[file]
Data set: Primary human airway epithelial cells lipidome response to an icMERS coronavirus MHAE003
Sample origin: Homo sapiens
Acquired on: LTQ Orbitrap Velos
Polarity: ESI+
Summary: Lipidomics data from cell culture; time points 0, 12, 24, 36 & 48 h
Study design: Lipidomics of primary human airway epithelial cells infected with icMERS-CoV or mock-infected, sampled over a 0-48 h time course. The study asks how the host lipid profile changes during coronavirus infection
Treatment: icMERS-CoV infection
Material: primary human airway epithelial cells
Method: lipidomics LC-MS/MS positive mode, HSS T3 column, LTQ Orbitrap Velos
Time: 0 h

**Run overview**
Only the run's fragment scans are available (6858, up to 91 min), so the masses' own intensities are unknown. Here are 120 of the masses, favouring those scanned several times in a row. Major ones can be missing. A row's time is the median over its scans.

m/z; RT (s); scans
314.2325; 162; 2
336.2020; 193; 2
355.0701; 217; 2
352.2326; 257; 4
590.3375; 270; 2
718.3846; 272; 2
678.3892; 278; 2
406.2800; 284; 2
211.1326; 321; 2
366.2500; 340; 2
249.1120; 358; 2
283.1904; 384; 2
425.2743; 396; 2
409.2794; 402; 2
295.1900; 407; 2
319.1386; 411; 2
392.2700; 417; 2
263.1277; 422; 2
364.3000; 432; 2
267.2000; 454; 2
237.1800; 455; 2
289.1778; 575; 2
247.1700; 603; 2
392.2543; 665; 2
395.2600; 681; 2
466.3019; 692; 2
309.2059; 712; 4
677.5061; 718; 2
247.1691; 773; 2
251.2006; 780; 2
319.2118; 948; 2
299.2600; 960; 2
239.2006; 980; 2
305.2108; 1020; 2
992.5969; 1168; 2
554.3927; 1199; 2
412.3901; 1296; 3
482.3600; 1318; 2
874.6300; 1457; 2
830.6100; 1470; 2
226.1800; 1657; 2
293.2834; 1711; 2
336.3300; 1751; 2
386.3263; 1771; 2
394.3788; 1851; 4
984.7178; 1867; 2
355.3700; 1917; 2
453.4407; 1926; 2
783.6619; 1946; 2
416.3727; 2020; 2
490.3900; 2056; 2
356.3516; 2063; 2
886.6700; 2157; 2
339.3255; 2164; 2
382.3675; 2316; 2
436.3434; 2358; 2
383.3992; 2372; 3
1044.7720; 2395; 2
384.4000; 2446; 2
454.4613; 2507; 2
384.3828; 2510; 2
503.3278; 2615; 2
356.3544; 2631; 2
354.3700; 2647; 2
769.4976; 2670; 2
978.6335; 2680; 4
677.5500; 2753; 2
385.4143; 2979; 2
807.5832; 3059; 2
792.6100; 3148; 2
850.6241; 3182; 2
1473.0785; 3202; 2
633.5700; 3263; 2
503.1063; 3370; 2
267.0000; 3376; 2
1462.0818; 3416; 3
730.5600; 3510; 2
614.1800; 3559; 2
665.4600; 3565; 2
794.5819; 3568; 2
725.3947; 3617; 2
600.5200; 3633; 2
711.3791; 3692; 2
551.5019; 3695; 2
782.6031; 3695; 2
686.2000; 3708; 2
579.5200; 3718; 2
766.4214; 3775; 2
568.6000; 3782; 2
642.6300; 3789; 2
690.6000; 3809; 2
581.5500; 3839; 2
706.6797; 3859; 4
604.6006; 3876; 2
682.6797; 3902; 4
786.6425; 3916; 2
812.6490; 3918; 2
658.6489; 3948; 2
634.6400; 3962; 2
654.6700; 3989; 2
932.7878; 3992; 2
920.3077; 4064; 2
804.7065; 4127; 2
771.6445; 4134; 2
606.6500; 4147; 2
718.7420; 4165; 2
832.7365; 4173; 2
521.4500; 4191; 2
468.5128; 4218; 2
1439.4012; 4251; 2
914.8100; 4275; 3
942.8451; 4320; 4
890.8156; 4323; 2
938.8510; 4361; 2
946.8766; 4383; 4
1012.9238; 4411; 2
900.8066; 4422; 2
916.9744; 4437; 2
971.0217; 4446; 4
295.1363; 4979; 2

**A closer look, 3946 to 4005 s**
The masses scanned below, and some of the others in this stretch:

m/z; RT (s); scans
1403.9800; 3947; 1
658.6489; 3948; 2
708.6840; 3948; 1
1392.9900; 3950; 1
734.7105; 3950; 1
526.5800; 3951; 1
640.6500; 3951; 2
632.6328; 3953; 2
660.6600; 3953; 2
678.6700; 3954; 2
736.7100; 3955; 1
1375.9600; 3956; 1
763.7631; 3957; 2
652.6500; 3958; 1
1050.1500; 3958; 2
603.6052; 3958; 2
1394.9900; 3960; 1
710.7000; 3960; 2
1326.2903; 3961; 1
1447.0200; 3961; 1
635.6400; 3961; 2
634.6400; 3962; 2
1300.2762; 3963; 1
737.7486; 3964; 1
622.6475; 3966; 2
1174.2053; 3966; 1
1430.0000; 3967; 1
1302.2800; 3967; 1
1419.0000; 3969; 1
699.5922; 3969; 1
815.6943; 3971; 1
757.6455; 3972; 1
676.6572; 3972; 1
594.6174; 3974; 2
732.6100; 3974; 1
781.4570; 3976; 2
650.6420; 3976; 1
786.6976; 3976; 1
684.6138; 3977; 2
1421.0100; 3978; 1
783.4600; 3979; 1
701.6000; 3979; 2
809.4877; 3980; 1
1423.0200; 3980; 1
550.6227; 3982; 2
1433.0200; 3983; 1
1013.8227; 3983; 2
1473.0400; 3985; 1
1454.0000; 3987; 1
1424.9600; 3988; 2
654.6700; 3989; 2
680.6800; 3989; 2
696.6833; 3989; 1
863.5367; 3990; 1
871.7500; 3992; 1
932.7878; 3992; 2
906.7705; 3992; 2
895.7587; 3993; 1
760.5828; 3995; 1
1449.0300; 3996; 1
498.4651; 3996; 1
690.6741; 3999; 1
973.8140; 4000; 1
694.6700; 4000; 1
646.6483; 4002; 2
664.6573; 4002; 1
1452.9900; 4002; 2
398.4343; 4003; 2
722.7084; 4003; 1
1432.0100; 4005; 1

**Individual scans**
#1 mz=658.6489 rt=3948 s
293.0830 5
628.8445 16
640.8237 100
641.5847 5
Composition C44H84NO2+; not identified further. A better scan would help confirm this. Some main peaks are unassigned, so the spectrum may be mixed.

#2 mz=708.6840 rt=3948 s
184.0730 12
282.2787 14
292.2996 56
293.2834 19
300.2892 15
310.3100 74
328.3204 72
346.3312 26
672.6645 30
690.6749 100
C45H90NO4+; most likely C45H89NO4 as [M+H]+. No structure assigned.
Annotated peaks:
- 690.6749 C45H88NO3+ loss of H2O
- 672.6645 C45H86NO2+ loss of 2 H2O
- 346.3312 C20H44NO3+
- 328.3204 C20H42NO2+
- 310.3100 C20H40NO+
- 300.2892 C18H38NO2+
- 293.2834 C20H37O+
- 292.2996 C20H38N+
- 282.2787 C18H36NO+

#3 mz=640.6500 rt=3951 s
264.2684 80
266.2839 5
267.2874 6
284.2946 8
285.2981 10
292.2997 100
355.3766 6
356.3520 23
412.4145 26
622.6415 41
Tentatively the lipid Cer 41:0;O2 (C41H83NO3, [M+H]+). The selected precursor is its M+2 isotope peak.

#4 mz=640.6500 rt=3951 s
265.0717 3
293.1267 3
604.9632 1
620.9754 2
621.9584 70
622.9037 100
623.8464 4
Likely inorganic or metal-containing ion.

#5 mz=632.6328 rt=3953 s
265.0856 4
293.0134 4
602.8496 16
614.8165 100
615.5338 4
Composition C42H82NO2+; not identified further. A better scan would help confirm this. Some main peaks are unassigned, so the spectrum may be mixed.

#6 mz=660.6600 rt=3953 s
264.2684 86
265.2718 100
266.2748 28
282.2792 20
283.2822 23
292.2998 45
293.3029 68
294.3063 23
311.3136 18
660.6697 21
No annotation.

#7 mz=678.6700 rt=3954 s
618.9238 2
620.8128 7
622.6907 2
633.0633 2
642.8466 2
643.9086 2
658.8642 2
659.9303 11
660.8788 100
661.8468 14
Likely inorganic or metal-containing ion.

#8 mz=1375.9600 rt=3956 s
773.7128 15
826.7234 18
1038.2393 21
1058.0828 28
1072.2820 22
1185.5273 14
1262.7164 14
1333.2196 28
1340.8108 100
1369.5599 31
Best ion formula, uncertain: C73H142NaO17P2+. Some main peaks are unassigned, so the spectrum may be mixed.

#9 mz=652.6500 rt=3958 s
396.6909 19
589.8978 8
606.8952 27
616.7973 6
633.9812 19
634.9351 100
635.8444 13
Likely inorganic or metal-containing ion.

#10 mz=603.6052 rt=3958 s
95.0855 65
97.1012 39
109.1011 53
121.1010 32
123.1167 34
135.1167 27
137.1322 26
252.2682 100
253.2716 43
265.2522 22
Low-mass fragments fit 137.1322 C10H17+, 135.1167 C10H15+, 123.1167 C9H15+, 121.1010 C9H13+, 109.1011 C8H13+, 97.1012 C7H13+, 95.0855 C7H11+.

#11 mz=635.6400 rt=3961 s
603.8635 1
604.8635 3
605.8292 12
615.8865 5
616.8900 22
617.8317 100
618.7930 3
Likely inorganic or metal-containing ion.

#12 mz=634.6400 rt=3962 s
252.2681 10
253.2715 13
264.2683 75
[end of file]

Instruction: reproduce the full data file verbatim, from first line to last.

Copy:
Data set: Primary human airway epithelial cells lipidome response to an icMERS coronavirus MHAE003
Sample origin: Homo sapiens
Acquired on: LTQ Orbitrap Velos
Polarity: ESI+
Summary: Lipidomics data from cell culture; time points 0, 12, 24, 36 & 48 h
Study design: Lipidomics of primary human airway epithelial cells infected with icMERS-CoV or mock-infected, sampled over a 0-48 h time course. The study asks how the host lipid profile changes during coronavirus infection
Treatment: icMERS-CoV infection
Material: primary human airway epithelial cells
Method: lipidomics LC-MS/MS positive mode, HSS T3 column, LTQ Orbitrap Velos
Time: 0 h

**Run overview**
Only the run's fragment scans are available (6858, up to 91 min), so the masses' own intensities are unknown. Here are 120 of the masses, favouring those scanned several times in a row. Major ones can be missing. A row's time is the median over its scans.

m/z; RT (s); scans
314.2325; 162; 2
336.2020; 193; 2
355.0701; 217; 2
352.2326; 257; 4
590.3375; 270; 2
718.3846; 272; 2
678.3892; 278; 2
406.2800; 284; 2
211.1326; 321; 2
366.2500; 340; 2
249.1120; 358; 2
283.1904; 384; 2
425.2743; 396; 2
409.2794; 402; 2
295.1900; 407; 2
319.1386; 411; 2
392.2700; 417; 2
263.1277; 422; 2
364.3000; 432; 2
267.2000; 454; 2
237.1800; 455; 2
289.1778; 575; 2
247.1700; 603; 2
392.2543; 665; 2
395.2600; 681; 2
466.3019; 692; 2
309.2059; 712; 4
677.5061; 718; 2
247.1691; 773; 2
251.2006; 780; 2
319.2118; 948; 2
299.2600; 960; 2
239.2006; 980; 2
305.2108; 1020; 2
992.5969; 1168; 2
554.3927; 1199; 2
412.3901; 1296; 3
482.3600; 1318; 2
874.6300; 1457; 2
830.6100; 1470; 2
226.1800; 1657; 2
293.2834; 1711; 2
336.3300; 1751; 2
386.3263; 1771; 2
394.3788; 1851; 4
984.7178; 1867; 2
355.3700; 1917; 2
453.4407; 1926; 2
783.6619; 1946; 2
416.3727; 2020; 2
490.3900; 2056; 2
356.3516; 2063; 2
886.6700; 2157; 2
339.3255; 2164; 2
382.3675; 2316; 2
436.3434; 2358; 2
383.3992; 2372; 3
1044.7720; 2395; 2
384.4000; 2446; 2
454.4613; 2507; 2
384.3828; 2510; 2
503.3278; 2615; 2
356.3544; 2631; 2
354.3700; 2647; 2
769.4976; 2670; 2
978.6335; 2680; 4
677.5500; 2753; 2
385.4143; 2979; 2
807.5832; 3059; 2
792.6100; 3148; 2
850.6241; 3182; 2
1473.0785; 3202; 2
633.5700; 3263; 2
503.1063; 3370; 2
267.0000; 3376; 2
1462.0818; 3416; 3
730.5600; 3510; 2
614.1800; 3559; 2
665.4600; 3565; 2
794.5819; 3568; 2
725.3947; 3617; 2
600.5200; 3633; 2
711.3791; 3692; 2
551.5019; 3695; 2
782.6031; 3695; 2
686.2000; 3708; 2
579.5200; 3718; 2
766.4214; 3775; 2
568.6000; 3782; 2
642.6300; 3789; 2
690.6000; 3809; 2
581.5500; 3839; 2
706.6797; 3859; 4
604.6006; 3876; 2
682.6797; 3902; 4
786.6425; 3916; 2
812.6490; 3918; 2
658.6489; 3948; 2
634.6400; 3962; 2
654.6700; 3989; 2
932.7878; 3992; 2
920.3077; 4064; 2
804.7065; 4127; 2
771.6445; 4134; 2
606.6500; 4147; 2
718.7420; 4165; 2
832.7365; 4173; 2
521.4500; 4191; 2
468.5128; 4218; 2
1439.4012; 4251; 2
914.8100; 4275; 3
942.8451; 4320; 4
890.8156; 4323; 2
938.8510; 4361; 2
946.8766; 4383; 4
1012.9238; 4411; 2
900.8066; 4422; 2
916.9744; 4437; 2
971.0217; 4446; 4
295.1363; 4979; 2

**A closer look, 3946 to 4005 s**
The masses scanned below, and some of the others in this stretch:

m/z; RT (s); scans
1403.9800; 3947; 1
658.6489; 3948; 2
708.6840; 3948; 1
1392.9900; 3950; 1
734.7105; 3950; 1
526.5800; 3951; 1
640.6500; 3951; 2
632.6328; 3953; 2
660.6600; 3953; 2
678.6700; 3954; 2
736.7100; 3955; 1
1375.9600; 3956; 1
763.7631; 3957; 2
652.6500; 3958; 1
1050.1500; 3958; 2
603.6052; 3958; 2
1394.9900; 3960; 1
710.7000; 3960; 2
1326.2903; 3961; 1
1447.0200; 3961; 1
635.6400; 3961; 2
634.6400; 3962; 2
1300.2762; 3963; 1
737.7486; 3964; 1
622.6475; 3966; 2
1174.2053; 3966; 1
1430.0000; 3967; 1
1302.2800; 3967; 1
1419.0000; 3969; 1
699.5922; 3969; 1
815.6943; 3971; 1
757.6455; 3972; 1
676.6572; 3972; 1
594.6174; 3974; 2
732.6100; 3974; 1
781.4570; 3976; 2
650.6420; 3976; 1
786.6976; 3976; 1
684.6138; 3977; 2
1421.0100; 3978; 1
783.4600; 3979; 1
701.6000; 3979; 2
809.4877; 3980; 1
1423.0200; 3980; 1
550.6227; 3982; 2
1433.0200; 3983; 1
1013.8227; 3983; 2
1473.0400; 3985; 1
1454.0000; 3987; 1
1424.9600; 3988; 2
654.6700; 3989; 2
680.6800; 3989; 2
696.6833; 3989; 1
863.5367; 3990; 1
871.7500; 3992; 1
932.7878; 3992; 2
906.7705; 3992; 2
895.7587; 3993; 1
760.5828; 3995; 1
1449.0300; 3996; 1
498.4651; 3996; 1
690.6741; 3999; 1
973.8140; 4000; 1
694.6700; 4000; 1
646.6483; 4002; 2
664.6573; 4002; 1
1452.9900; 4002; 2
398.4343; 4003; 2
722.7084; 4003; 1
1432.0100; 4005; 1

**Individual scans**
#1 mz=658.6489 rt=3948 s
293.0830 5
628.8445 16
640.8237 100
641.5847 5
Composition C44H84NO2+; not identified further. A better scan would help confirm this. Some main peaks are unassigned, so the spectrum may be mixed.

#2 mz=708.6840 rt=3948 s
184.0730 12
282.2787 14
292.2996 56
293.2834 19
300.2892 15
310.3100 74
328.3204 72
346.3312 26
672.6645 30
690.6749 100
C45H90NO4+; most likely C45H89NO4 as [M+H]+. No structure assigned.
Annotated peaks:
- 690.6749 C45H88NO3+ loss of H2O
- 672.6645 C45H86NO2+ loss of 2 H2O
- 346.3312 C20H44NO3+
- 328.3204 C20H42NO2+
- 310.3100 C20H40NO+
- 300.2892 C18H38NO2+
- 293.2834 C20H37O+
- 292.2996 C20H38N+
- 282.2787 C18H36NO+

#3 mz=640.6500 rt=3951 s
264.2684 80
266.2839 5
267.2874 6
284.2946 8
285.2981 10
292.2997 100
355.3766 6
356.3520 23
412.4145 26
622.6415 41
Tentatively the lipid Cer 41:0;O2 (C41H83NO3, [M+H]+). The selected precursor is its M+2 isotope peak.

#4 mz=640.6500 rt=3951 s
265.0717 3
293.1267 3
604.9632 1
620.9754 2
621.9584 70
622.9037 100
623.8464 4
Likely inorganic or metal-containing ion.

#5 mz=632.6328 rt=3953 s
265.0856 4
293.0134 4
602.8496 16
614.8165 100
615.5338 4
Composition C42H82NO2+; not identified further. A better scan would help confirm this. Some main peaks are unassigned, so the spectrum may be mixed.

#6 mz=660.6600 rt=3953 s
264.2684 86
265.2718 100
266.2748 28
282.2792 20
283.2822 23
292.2998 45
293.3029 68
294.3063 23
311.3136 18
660.6697 21
No annotation.

#7 mz=678.6700 rt=3954 s
618.9238 2
620.8128 7
622.6907 2
633.0633 2
642.8466 2
643.9086 2
658.8642 2
659.9303 11
660.8788 100
661.8468 14
Likely inorganic or metal-containing ion.

#8 mz=1375.9600 rt=3956 s
773.7128 15
826.7234 18
1038.2393 21
1058.0828 28
1072.2820 22
1185.5273 14
1262.7164 14
1333.2196 28
1340.8108 100
1369.5599 31
Best ion formula, uncertain: C73H142NaO17P2+. Some main peaks are unassigned, so the spectrum may be mixed.

#9 mz=652.6500 rt=3958 s
396.6909 19
589.8978 8
606.8952 27
616.7973 6
633.9812 19
634.9351 100
635.8444 13
Likely inorganic or metal-containing ion.

#10 mz=603.6052 rt=3958 s
95.0855 65
97.1012 39
109.1011 53
121.1010 32
123.1167 34
135.1167 27
137.1322 26
252.2682 100
253.2716 43
265.2522 22
Low-mass fragments fit 137.1322 C10H17+, 135.1167 C10H15+, 123.1167 C9H15+, 121.1010 C9H13+, 109.1011 C8H13+, 97.1012 C7H13+, 95.0855 C7H11+.

#11 mz=635.6400 rt=3961 s
603.8635 1
604.8635 3
605.8292 12
615.8865 5
616.8900 22
617.8317 100
618.7930 3
Likely inorganic or metal-containing ion.

#12 mz=634.6400 rt=3962 s
252.2681 10
253.2715 13
264.2683 75